Oakland youth, clean air activists, workers and labor leaders rallied Wednesday to kick-off a boycott of Phil Tagami’s Rotunda Building in response to the developer’s lawsuit against the City of Oakland.
Tagami is suing to overturn the city’s ban on the handling and storing of coal so he can move forward with his controversial plan to ship coal from Utah to Asia through the Oakland Army Base.
The City Council banned the shipment of coal in June 2016. Tagami had originally pledged that coal would not be one of the products that would be transported through the new shipping terminals, but he later changed his position, entering a deal with corporations that own coal mines in Utah.
In response, activists are asking local businesses and organizations to boycott the Rotunda Building – an event space where progressive institutions host events – located at 300 Frank H Ogawa Plaza, near Oakland City Hall.
“This is the third time I’ve come to the Rotunda Building to tell Phil Tagami that Oakland doesn’t want dirty coal,” said Sonia Mendoza, Oakland student. “But he isn’t listening to kids like me. My best friend has asthma and has to use an inhaler.”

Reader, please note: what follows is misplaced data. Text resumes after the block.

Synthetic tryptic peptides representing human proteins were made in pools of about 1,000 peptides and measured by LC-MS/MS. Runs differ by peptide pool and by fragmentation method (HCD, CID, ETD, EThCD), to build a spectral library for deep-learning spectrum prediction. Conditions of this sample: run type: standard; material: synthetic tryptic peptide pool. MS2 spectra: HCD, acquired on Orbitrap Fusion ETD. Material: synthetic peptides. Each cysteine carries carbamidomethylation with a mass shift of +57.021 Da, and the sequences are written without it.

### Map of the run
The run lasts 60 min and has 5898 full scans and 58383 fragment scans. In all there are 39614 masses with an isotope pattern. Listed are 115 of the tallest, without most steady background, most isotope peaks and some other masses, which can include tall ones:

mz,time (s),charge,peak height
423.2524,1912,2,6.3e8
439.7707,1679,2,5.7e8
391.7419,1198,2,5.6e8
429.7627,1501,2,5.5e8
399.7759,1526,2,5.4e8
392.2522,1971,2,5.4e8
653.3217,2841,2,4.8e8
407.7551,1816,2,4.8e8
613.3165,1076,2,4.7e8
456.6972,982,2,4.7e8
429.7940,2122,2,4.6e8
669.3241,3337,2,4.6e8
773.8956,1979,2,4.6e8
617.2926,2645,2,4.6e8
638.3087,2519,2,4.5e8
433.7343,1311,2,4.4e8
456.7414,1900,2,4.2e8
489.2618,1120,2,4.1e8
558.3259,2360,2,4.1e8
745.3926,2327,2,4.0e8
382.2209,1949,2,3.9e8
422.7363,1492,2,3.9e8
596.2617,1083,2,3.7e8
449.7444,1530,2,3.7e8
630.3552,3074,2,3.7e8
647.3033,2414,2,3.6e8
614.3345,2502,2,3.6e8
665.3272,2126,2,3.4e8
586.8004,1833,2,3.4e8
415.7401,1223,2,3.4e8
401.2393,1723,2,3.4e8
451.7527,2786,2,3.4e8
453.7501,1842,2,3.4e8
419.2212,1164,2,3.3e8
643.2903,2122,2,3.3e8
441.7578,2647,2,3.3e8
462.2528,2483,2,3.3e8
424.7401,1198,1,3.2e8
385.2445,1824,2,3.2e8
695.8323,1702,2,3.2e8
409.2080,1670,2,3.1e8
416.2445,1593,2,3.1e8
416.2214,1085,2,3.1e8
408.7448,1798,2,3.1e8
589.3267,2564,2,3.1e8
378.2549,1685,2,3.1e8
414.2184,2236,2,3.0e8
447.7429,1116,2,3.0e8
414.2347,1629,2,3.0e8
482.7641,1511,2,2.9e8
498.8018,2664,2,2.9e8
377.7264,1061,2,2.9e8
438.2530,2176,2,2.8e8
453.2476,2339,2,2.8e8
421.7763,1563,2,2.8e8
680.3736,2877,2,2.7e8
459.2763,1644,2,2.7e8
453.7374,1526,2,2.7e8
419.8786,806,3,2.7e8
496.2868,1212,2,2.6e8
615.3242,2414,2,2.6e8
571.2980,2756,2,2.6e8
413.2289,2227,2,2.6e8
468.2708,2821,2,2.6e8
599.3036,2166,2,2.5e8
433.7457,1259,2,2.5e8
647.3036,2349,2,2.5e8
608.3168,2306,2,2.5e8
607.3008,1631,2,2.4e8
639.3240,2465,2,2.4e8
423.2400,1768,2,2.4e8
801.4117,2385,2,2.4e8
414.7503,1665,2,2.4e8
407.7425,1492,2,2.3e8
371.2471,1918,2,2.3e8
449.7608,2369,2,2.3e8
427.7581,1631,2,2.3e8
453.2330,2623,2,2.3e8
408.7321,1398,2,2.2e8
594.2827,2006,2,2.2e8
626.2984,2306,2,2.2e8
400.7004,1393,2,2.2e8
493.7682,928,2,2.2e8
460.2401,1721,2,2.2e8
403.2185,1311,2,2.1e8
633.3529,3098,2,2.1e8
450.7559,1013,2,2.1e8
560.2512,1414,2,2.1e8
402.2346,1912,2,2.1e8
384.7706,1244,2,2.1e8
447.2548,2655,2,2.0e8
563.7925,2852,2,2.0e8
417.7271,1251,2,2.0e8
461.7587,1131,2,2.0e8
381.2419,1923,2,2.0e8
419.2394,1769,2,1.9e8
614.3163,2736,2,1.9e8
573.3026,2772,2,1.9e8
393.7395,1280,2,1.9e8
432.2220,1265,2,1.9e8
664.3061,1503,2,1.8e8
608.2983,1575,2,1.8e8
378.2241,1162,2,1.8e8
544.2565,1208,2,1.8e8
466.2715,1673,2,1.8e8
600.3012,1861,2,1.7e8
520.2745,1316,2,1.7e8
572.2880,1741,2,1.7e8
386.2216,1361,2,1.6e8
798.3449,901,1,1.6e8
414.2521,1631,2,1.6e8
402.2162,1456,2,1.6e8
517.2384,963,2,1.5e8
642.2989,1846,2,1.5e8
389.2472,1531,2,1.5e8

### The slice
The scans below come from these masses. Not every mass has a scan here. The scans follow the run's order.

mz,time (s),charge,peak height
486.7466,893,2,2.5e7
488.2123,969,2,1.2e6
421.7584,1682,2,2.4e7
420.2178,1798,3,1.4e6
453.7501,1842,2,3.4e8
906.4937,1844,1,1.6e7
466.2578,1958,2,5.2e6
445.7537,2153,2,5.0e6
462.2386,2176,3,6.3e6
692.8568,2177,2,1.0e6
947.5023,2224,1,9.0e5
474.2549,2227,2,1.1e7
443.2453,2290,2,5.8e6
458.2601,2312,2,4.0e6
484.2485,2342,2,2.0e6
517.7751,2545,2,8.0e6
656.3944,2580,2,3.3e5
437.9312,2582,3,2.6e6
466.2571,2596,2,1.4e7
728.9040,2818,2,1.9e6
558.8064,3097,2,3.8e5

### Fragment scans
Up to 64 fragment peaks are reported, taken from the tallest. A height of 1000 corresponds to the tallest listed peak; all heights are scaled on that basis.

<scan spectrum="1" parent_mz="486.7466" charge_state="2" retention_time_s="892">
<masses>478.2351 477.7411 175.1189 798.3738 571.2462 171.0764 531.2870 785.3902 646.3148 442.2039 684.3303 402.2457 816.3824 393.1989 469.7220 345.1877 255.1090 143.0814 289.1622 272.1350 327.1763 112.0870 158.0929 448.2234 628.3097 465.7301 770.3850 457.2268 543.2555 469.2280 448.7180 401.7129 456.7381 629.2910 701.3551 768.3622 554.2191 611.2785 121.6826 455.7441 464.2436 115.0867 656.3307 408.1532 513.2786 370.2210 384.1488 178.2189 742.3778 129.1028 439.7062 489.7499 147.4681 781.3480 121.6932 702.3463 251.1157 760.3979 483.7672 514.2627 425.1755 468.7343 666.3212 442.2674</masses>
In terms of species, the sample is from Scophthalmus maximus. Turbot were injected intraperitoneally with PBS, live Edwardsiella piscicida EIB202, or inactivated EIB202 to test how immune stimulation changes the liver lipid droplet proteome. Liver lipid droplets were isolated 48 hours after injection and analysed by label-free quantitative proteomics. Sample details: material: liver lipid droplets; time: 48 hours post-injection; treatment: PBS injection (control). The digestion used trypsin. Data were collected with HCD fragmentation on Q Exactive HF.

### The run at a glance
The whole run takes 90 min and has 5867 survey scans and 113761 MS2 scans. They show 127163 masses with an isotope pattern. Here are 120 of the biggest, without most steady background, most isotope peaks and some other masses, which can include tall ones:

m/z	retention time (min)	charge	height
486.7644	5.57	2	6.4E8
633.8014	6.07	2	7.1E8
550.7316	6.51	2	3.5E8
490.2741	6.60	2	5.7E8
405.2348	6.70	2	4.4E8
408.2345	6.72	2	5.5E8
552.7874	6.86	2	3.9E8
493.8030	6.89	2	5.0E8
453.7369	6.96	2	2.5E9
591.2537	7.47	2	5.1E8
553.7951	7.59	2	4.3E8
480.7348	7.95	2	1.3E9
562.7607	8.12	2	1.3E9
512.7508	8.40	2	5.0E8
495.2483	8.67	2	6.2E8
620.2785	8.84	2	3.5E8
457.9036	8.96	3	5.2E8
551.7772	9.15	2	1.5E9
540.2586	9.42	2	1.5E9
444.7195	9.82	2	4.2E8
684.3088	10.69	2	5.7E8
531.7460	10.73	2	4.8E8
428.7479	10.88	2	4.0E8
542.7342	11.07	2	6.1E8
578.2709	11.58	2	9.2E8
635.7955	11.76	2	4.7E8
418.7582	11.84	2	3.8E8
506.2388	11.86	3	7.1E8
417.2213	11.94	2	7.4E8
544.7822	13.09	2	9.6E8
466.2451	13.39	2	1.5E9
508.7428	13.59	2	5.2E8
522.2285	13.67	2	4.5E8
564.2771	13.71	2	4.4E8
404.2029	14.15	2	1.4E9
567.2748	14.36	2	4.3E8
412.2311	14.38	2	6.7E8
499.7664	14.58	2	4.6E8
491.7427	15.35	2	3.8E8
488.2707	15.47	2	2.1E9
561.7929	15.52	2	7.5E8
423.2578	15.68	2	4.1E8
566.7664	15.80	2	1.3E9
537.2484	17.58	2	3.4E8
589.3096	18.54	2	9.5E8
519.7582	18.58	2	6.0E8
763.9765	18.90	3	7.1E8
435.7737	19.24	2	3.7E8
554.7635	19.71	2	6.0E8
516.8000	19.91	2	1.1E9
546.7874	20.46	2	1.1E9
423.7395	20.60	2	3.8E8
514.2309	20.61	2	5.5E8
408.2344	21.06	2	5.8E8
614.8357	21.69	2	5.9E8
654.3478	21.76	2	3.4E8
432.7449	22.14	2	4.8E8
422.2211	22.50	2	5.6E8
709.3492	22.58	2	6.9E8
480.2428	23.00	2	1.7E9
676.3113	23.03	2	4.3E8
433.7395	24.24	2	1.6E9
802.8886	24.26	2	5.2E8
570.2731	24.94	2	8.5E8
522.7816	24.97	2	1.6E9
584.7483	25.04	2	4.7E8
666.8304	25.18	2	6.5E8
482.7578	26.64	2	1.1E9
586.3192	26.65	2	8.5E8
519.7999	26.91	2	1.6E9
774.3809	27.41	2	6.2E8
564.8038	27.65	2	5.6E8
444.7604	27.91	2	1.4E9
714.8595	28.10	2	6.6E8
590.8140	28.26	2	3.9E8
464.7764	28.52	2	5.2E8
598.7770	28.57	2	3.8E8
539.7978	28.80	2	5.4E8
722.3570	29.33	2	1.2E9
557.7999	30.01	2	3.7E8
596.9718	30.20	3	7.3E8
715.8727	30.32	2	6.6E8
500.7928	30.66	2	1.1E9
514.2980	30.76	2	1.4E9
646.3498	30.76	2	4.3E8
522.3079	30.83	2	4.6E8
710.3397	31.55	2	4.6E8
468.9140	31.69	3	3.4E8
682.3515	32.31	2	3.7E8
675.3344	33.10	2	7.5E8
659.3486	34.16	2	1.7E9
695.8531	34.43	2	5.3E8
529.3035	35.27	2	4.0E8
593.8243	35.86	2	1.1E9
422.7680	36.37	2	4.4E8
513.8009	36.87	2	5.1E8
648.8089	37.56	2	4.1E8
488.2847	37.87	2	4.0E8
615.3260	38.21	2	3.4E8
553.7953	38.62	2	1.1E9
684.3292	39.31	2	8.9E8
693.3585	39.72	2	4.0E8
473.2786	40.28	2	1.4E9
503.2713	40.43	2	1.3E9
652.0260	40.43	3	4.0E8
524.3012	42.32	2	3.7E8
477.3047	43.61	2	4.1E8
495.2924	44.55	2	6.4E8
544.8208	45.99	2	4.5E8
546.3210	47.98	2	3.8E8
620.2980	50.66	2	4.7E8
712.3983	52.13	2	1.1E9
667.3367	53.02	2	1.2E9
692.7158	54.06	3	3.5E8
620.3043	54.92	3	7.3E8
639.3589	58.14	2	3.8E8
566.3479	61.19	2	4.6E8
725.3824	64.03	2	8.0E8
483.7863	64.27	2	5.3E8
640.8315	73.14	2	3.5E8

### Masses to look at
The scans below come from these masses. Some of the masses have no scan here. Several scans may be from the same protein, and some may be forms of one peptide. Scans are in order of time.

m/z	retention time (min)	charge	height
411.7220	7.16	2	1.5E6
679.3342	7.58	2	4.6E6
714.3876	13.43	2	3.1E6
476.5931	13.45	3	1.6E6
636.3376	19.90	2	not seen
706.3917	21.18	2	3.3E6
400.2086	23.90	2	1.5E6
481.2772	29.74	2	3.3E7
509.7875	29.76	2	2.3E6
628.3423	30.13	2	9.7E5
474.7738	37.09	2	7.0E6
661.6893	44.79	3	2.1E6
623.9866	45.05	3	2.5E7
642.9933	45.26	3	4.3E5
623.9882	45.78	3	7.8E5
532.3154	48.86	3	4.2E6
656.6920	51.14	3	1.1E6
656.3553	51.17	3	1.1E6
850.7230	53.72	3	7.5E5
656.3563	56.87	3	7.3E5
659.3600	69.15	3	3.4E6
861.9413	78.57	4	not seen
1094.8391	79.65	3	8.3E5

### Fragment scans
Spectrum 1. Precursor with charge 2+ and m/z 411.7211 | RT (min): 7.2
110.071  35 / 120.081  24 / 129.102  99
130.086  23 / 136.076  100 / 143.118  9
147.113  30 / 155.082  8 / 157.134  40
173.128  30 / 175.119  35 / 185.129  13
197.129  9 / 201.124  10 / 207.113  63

“She can’t always go outside and play like I can. If Phil Tagami brings coal to Oakland, more people will get asthma and other health problems. That’s why we’re boycotting – to get Tagami to listen to us,” said Mendoza
“Every dollar spent at the Rotunda Building is a dollar that Phil Tagami can use to try and force toxic coal dust on working class black and brown communities in Oakland” said Alicia Flores, a member of Teamsters 2010 and a member of the Climate Workers organizing committee.
“(This rally) put Tagami on notice that any events booked from this date forward until the day Tagami stands up for Oakland and drops the lawsuit should expect picket lines.”
Hotel workers represented by UNITE HERE also joined the boycott, raising the issue that Tagami’s Rotunda Building uses non-union labor for their events.
“Banquets held at the Rotunda Building are catered by non-union companies,” said Wei-Ling Huber, president of UNITE HERE Local 2850.
“Working in the hospitality industry without a union can mean lower pay for workers, often times unaffordable healthcare, and always a lack of guaranteed contract rights,” said Huber.
“Banquet servers and hospitality workers are joining the call to boycott the Rotunda Building because we need good jobs in our community as well a healthy environment with clean air for our families to breathe.”